EGYPT – Mumerz, support society and e-commerce website for mothers and their children, has secured a US$1.2 million pre-seed round led by Disruptech for expansion.
The Egypt-based firm will use the capital to expand its market share in Egypt and beyond, as well as enhance its online platform with more diverse offerings and content.
Mumerz is a one-stop-shop for all parent and child needs, as well as a community platform for parents and children.
The platform is the largest multilingual community and e-commerce platform in Egypt, catering to the needs of every parent and kid from conception to the age of twelve.
It was created to address the information, advising, and product needs of parents and children.
The portal features a blog with articles on a wide range of topics connected to pregnancy, childbirth, motherhood, and childcare, as well as integration with Egypt’s largest parent and child e-commerce platform.
“Delivering an excellent customer experience with a wide choice of mother-baby and child items at low pricing is the key to that,” said Amir Shenouda, Founder and Managing Partner of mumerz.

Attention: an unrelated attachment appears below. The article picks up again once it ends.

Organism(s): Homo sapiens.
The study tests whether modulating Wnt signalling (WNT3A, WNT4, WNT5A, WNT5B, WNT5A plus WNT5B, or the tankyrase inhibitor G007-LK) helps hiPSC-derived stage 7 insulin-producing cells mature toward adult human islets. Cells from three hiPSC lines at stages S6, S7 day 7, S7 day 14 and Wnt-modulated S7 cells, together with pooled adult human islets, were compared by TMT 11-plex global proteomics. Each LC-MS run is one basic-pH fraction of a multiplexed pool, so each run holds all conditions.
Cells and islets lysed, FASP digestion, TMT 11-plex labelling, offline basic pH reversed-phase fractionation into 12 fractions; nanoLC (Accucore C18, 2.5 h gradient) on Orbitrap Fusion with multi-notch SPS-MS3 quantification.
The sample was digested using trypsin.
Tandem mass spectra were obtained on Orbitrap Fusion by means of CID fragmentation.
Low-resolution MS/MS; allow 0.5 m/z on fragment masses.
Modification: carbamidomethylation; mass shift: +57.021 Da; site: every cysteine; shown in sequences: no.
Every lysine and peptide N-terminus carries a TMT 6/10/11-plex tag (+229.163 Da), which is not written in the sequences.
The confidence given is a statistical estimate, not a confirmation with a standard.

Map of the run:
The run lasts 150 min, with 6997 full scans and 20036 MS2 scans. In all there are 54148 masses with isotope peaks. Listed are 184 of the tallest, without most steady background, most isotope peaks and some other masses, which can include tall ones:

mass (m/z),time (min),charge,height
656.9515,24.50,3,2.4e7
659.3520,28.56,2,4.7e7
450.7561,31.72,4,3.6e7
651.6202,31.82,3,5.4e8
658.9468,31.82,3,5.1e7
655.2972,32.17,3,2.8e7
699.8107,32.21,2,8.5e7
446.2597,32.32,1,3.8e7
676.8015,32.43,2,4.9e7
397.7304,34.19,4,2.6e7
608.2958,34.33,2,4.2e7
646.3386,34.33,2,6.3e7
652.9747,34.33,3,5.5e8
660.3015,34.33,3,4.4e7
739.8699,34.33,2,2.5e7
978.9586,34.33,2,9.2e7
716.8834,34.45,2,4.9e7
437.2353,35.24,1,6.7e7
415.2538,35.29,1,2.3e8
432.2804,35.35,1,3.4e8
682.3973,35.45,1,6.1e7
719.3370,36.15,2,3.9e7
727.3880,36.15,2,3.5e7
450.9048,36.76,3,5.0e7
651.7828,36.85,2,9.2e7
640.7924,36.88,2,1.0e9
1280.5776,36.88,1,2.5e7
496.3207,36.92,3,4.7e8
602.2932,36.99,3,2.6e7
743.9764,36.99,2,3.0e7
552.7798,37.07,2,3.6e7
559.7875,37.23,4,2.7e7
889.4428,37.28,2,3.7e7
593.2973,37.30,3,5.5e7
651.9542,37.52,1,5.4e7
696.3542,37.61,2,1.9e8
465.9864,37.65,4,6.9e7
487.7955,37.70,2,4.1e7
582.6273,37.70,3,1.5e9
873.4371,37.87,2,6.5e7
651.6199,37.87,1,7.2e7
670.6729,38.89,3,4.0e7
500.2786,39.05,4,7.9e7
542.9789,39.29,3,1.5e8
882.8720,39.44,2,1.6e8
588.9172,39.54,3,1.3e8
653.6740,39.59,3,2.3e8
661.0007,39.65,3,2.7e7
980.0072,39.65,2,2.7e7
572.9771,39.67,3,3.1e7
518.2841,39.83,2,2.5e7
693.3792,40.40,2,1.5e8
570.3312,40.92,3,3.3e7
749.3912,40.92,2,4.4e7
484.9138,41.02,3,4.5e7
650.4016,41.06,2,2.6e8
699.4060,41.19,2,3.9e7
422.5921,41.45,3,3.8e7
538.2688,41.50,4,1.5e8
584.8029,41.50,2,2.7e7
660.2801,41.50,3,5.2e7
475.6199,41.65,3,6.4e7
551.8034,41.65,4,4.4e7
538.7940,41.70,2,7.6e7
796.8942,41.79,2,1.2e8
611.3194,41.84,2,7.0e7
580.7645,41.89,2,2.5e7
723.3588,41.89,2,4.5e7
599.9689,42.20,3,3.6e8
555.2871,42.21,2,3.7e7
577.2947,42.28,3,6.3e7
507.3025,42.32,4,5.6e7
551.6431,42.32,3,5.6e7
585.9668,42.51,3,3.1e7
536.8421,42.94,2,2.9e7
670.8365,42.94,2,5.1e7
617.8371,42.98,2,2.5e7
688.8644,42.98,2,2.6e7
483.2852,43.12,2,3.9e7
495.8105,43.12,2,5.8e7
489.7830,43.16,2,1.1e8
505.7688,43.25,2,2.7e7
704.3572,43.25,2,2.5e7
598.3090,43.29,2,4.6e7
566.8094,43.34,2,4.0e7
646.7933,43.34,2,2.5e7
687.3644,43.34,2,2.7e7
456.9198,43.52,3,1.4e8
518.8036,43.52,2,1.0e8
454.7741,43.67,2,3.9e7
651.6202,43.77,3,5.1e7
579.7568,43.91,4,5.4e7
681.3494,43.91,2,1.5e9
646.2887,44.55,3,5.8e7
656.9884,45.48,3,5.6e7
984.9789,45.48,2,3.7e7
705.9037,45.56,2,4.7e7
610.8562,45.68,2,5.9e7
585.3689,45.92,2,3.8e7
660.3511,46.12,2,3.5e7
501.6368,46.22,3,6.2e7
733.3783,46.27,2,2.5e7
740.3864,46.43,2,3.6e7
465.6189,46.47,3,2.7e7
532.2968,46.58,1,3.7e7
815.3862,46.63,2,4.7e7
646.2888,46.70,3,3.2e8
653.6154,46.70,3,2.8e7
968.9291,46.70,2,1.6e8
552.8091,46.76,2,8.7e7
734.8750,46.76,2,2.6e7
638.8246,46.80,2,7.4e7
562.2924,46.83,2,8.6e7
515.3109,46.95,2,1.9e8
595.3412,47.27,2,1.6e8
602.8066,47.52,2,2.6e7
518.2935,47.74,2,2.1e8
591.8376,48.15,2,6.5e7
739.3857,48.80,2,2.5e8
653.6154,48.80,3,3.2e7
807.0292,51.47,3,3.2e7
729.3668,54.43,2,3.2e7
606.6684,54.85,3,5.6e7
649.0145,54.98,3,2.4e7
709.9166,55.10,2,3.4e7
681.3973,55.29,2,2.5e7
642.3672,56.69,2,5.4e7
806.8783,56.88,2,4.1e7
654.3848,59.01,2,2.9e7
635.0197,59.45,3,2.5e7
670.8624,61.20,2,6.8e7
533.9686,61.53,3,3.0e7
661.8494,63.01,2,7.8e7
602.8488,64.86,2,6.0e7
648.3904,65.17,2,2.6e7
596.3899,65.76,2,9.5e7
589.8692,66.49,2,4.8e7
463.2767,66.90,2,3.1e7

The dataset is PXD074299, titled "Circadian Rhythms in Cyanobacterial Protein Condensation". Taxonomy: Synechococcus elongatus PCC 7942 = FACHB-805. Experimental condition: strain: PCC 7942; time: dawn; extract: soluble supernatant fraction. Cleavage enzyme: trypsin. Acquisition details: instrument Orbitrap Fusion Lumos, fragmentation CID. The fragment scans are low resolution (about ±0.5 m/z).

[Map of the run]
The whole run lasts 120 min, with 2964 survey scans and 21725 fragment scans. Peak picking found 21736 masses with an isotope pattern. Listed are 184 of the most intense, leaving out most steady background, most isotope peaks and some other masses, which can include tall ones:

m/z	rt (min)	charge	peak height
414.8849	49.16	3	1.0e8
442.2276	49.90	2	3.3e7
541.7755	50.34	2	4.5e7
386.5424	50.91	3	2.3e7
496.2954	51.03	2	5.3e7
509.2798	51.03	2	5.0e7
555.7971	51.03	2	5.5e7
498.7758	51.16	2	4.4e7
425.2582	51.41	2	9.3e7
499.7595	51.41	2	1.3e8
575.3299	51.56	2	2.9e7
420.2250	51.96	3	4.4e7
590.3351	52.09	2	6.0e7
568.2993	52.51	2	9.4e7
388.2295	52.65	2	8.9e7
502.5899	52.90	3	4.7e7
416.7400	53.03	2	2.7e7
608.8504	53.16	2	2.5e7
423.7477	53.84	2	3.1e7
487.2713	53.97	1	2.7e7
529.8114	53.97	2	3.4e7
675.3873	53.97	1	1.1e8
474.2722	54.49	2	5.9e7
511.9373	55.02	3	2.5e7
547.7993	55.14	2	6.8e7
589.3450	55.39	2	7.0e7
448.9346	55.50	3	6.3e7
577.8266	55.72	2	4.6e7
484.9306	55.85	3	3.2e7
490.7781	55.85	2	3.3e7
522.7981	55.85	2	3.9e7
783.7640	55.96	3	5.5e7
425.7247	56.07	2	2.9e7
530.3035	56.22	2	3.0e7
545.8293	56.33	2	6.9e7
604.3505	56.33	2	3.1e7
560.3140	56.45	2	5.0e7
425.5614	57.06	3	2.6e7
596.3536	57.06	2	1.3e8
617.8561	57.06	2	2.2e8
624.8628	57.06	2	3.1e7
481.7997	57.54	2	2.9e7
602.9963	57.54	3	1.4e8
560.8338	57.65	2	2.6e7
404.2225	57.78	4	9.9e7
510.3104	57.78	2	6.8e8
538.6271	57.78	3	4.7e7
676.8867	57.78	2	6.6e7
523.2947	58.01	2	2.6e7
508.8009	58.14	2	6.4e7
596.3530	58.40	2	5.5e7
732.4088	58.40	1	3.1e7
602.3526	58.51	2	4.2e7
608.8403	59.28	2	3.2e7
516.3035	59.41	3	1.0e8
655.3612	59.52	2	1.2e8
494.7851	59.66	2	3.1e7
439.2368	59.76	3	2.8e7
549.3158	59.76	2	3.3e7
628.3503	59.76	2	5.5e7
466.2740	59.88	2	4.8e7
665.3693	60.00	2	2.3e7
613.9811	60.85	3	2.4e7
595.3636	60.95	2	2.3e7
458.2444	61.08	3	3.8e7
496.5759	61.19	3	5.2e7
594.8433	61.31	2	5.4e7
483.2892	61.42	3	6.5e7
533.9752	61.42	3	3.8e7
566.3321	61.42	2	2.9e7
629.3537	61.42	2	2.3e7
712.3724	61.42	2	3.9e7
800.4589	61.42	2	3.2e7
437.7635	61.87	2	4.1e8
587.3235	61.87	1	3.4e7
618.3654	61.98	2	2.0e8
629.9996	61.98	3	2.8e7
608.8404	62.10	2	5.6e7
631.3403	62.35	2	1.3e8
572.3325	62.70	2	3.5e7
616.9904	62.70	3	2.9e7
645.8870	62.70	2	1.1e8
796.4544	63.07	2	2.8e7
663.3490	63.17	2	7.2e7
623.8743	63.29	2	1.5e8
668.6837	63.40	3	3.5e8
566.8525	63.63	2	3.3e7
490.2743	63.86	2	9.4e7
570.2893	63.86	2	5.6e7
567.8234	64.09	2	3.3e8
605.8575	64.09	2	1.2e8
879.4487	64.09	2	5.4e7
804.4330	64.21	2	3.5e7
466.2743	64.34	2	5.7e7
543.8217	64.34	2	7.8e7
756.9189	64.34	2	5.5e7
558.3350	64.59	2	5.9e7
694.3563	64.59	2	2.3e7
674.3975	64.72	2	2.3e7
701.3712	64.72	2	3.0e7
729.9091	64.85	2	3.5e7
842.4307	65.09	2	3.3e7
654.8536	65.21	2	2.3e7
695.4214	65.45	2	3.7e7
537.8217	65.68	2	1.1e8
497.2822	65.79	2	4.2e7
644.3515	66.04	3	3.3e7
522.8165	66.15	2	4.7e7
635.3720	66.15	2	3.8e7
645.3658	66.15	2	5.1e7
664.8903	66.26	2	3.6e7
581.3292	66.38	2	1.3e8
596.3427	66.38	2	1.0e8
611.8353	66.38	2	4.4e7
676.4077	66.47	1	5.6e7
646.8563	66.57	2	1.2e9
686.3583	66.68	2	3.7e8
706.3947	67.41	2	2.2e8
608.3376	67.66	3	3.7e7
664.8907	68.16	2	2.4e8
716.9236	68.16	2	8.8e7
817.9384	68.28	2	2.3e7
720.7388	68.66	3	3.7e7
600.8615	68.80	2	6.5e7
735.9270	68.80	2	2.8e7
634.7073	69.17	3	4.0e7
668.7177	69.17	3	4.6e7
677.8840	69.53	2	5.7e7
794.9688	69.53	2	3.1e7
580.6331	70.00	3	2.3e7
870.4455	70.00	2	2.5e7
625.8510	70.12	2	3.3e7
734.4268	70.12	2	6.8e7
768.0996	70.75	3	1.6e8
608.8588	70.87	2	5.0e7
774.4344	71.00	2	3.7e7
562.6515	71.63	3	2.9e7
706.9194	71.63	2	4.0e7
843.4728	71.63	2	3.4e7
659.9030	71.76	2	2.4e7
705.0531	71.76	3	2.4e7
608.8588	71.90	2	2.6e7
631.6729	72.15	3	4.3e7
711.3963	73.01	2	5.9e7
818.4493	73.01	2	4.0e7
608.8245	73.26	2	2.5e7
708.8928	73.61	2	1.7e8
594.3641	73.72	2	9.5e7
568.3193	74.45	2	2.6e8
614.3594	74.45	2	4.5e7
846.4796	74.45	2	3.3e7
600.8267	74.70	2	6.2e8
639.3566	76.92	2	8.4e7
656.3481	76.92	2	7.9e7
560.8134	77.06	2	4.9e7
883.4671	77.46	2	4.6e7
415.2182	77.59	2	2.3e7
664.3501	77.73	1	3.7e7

The platform also provides value-added material for moms on its blog and Mums Mag, which is handled by Rahet Bally and includes direct links to products on the e-commerce platform.
“Mumerz is a natural continuation of Raha Bali’s maternity support services and allows us to serve the millions of moms who already trust us and target our content daily,” said Nadia Jamaluddin, co-founder of Mumerz.
She added that the site includes an experienced advisory team that recommends the best product to suit every mother’s needs based on “Peace of Mind” ratings across all product categories.
The platform allows mothers to find the best authentic products and brands from the comfort of their homes and have them delivered.
Mumerz seeks to expand its portfolio to reach more mothers with an aim to reduce the challenges they face in Egypt as a whole.
Families in Egypt frequently make unhealthy decisions because they lack accurate information, do not feel confident in their ability to act, or think that others will disapprove of their actions.
Only 21% of married women were knowledgeable about danger signs during pregnancy and childbirth.
The inability to recognize danger signs and assess the seriousness of illness can lead to life-threatening delays by mothers in seeking health care for themselves and their newborns.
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